Overall I thought this book was well done. The chapters are simple enough for a layperson to understand except for the first two chapters, which are word studies in Hebrew and Greek. However, it is clear that this is a work for the academy. There are copious footnotes and details for this to be a solid resource at the college and seminary level.

I would recommend this book to anyone who wants to learn what leadership looks like when developed through a Biblical Theology paradigm. Pastors and those in ministry could certainly profit from many of the leadership profiles that are included in this book. This book might be a bit heavy for the average person, but the time spent is well worth it.

Favorite quote: "Samson's adult life fails to fulfill the promises of his youth as he egregiously violates all three regulations of the Nazarite. Pious parents, a happy youth, early impulses of the Spirit, and a special identity do not guarantee spiritual success in later life. No lasting redemptive fruit survives his demolition activities."

Stars: 4 out of 5.

Final Word: Solid.

Thursday, November 5, 2009

The Last Colony by John Scalzi

Title: The Last Colony by John Scalzi

Pages: 320

How it was obtained: I bought it on my new Kindle!!!!

Time spent on the "to read" shelf: 1 week.

Days spent reading it: 2 days.

Why I read it: It is the next book in the Old Man's War series.

Brief review: The Last Colony is the continuation of the story that began in Old Man's War. I have enjoyed the series so far. I love how John Scalzi writes. He has great plot and characters.  And he's funny, which is always wonderful.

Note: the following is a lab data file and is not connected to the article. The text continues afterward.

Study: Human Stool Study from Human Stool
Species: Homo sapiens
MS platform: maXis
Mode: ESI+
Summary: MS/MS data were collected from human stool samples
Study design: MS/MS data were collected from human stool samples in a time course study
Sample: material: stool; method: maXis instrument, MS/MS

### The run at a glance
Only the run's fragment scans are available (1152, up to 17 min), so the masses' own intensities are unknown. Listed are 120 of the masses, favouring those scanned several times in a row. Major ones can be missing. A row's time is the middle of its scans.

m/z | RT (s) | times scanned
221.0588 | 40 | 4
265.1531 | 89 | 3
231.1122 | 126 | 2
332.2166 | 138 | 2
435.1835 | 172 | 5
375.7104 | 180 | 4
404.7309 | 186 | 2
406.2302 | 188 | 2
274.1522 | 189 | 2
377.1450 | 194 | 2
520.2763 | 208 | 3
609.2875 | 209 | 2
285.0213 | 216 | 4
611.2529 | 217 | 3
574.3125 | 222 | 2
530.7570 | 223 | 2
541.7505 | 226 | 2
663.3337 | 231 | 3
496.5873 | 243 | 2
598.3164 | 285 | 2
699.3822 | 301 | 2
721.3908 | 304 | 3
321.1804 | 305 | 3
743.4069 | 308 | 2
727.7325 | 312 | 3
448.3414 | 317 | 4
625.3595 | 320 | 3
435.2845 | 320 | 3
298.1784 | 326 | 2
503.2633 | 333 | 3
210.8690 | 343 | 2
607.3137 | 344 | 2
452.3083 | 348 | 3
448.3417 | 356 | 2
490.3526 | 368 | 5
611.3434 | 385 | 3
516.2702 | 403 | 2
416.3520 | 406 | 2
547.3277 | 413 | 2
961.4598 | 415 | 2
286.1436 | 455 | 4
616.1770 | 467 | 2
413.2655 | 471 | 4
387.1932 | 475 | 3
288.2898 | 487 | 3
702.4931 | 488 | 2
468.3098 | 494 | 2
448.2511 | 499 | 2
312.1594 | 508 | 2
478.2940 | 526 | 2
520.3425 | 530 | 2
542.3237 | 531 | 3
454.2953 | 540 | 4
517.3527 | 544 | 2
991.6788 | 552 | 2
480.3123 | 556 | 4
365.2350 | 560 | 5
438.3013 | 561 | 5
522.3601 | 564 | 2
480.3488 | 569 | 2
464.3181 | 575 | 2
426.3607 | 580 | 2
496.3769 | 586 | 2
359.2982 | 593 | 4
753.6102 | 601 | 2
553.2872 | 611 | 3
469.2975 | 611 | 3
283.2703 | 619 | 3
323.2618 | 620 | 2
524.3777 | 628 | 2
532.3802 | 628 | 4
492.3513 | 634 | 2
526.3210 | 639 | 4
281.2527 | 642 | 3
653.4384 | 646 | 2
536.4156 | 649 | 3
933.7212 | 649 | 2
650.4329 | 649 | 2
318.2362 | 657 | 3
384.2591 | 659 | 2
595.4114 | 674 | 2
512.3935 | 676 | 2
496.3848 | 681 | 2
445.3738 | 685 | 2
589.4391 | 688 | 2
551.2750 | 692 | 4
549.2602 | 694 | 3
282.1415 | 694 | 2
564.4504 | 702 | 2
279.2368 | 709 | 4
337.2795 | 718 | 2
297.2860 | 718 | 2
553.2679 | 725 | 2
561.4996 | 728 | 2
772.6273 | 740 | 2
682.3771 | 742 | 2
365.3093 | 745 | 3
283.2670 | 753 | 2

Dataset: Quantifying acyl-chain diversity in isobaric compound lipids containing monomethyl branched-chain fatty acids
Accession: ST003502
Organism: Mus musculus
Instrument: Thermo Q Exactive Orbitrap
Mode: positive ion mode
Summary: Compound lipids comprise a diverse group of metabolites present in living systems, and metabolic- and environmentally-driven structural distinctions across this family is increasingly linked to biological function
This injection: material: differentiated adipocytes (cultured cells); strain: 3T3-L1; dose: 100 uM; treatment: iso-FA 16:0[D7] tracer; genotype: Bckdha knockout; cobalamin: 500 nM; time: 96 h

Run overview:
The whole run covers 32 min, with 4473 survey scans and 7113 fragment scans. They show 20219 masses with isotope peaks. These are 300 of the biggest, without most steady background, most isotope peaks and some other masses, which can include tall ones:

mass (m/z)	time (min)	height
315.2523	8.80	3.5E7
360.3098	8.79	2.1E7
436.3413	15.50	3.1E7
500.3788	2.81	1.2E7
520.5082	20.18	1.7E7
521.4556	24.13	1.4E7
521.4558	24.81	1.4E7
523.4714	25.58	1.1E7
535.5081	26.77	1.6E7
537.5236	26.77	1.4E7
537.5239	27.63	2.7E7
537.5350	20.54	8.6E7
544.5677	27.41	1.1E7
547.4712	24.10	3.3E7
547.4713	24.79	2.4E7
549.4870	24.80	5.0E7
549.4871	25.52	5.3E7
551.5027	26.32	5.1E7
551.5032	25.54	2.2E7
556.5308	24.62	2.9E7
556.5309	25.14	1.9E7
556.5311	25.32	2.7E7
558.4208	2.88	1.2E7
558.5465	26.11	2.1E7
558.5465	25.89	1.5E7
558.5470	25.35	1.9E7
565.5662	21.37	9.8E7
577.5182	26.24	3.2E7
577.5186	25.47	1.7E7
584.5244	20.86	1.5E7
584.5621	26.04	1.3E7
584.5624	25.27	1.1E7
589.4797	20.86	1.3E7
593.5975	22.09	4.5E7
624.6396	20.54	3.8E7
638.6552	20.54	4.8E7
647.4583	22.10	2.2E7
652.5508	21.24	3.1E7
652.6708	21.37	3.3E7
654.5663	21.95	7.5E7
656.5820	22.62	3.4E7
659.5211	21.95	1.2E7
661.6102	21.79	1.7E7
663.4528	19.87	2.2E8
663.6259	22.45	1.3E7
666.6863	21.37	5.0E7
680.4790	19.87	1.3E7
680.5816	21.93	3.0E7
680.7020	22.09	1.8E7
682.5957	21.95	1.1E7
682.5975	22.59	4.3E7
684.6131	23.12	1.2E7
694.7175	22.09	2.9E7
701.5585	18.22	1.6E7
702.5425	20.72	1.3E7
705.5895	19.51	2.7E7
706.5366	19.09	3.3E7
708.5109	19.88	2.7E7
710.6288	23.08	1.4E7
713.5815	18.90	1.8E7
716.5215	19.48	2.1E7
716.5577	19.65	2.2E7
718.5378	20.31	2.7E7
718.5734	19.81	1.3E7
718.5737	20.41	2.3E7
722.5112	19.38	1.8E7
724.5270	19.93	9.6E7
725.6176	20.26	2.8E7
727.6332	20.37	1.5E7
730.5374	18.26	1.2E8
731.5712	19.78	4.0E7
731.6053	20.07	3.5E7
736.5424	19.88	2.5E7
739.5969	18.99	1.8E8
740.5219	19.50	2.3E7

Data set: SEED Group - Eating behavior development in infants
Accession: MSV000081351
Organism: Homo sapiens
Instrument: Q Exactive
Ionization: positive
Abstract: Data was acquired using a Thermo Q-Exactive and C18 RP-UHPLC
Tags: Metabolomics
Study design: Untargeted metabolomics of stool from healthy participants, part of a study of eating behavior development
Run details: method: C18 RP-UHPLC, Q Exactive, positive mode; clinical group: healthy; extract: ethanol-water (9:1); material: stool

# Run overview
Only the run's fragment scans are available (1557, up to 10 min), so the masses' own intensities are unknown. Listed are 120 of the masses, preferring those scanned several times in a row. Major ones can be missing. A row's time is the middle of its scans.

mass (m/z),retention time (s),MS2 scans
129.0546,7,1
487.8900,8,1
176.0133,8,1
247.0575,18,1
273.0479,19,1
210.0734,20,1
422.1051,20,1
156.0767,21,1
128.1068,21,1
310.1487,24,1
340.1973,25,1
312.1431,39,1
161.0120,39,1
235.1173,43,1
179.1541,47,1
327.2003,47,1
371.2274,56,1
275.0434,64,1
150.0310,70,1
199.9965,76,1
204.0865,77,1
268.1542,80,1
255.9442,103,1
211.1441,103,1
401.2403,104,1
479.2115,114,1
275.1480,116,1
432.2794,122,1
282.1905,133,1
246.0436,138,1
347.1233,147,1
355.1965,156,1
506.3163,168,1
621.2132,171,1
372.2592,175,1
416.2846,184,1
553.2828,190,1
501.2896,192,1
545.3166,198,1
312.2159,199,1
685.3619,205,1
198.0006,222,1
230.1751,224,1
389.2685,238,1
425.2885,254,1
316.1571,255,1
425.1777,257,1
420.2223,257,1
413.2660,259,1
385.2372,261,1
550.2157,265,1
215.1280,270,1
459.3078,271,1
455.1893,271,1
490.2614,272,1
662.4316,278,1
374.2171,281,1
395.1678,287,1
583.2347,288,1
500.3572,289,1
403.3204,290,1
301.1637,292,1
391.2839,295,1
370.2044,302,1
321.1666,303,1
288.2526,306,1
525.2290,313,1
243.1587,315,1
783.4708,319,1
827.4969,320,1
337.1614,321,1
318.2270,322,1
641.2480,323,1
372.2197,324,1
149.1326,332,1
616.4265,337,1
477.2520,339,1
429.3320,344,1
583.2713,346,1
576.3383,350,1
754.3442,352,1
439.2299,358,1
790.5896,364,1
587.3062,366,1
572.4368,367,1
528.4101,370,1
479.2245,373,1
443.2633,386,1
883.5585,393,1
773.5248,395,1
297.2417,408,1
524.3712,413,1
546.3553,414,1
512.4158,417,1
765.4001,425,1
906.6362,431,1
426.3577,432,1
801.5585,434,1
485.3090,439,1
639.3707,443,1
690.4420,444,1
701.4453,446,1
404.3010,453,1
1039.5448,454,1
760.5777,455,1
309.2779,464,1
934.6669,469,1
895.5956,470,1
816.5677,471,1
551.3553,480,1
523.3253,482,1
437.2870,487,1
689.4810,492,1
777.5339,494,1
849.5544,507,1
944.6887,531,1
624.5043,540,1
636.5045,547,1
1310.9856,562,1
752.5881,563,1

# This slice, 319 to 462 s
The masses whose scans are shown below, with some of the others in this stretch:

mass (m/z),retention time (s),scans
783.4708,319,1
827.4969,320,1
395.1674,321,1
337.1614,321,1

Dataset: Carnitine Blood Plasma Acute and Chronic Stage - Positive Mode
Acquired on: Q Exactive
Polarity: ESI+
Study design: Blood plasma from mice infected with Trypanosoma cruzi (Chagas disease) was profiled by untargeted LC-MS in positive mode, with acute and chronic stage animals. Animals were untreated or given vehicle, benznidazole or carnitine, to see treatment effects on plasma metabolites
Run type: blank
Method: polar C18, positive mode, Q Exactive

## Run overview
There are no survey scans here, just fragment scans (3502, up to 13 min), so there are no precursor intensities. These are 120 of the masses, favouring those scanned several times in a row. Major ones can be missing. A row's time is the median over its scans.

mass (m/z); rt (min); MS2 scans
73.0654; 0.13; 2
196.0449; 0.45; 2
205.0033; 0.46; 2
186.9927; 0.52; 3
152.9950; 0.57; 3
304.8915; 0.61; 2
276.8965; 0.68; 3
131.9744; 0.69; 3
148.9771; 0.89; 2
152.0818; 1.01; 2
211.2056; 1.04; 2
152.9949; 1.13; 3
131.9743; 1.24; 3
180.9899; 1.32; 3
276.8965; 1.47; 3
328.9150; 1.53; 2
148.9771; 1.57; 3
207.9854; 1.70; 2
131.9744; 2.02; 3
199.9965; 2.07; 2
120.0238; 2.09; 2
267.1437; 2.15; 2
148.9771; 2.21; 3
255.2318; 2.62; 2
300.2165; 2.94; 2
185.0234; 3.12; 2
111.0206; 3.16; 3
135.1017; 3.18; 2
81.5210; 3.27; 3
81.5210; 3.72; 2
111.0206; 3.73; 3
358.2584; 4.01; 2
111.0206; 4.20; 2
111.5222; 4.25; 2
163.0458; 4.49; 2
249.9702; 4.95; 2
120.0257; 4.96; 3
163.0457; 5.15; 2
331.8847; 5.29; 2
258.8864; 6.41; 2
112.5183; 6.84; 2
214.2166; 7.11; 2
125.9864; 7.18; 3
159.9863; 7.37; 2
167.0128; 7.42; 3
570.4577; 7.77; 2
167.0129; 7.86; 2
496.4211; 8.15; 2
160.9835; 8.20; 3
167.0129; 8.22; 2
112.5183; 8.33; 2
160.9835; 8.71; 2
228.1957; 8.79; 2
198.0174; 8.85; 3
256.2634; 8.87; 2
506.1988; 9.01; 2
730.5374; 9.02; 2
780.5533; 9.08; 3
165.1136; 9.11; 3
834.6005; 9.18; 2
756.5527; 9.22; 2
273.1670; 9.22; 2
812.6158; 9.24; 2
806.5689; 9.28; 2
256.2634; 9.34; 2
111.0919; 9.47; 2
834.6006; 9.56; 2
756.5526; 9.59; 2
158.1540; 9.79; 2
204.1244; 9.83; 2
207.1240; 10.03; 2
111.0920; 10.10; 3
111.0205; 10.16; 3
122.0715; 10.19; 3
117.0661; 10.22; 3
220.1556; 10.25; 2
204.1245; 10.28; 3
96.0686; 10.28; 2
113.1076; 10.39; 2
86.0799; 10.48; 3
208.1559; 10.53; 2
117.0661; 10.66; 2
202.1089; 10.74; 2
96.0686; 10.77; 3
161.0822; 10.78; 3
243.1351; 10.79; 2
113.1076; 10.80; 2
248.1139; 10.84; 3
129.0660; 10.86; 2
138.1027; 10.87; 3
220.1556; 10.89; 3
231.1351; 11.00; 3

In Scalzi's stories, humans are not the only sentient beings in the universe. They are actually a small portion of the universe's population. And all of these alien races are fighting for every scrap of world out there. In order to stop the fighting a coalition has formed. No more colonizing planets, in essence a freeze on colonizing is declared. Anyone who resists is destroyed. So, being stubborn like we are, the humans decide they will not kow-tow to alien forces. The humans plan to establish a colony on a planet called Roanoke. And in a smooth move, when the colonists warp to their new home, they realize that they have been warped to an entirely different planet. The colonists find out they are a part of the galactic power struggle and have been put in hiding to embarrass the coalition. That's when the story really takes off as Roanoke colony pushes the universe to the brink of war. Always fun to read about!

I enjoyed the book a lot. It was not quite as original as Old Man's War or The Ghost Brigade, but it was enjoyable. I look forward to reading more of Scalzi's work. He has a great imagination and is definitely a Sci-Fi author to keep watching.

Favorite quote: "Neither Jane nor I were under the illusion that we could create universal harmony through dodgeball, of course. That's a little much to rest on the shoulders of a game played with a bouncy red ball."

Stars: 4 out of 5.

Final Word: Engaging.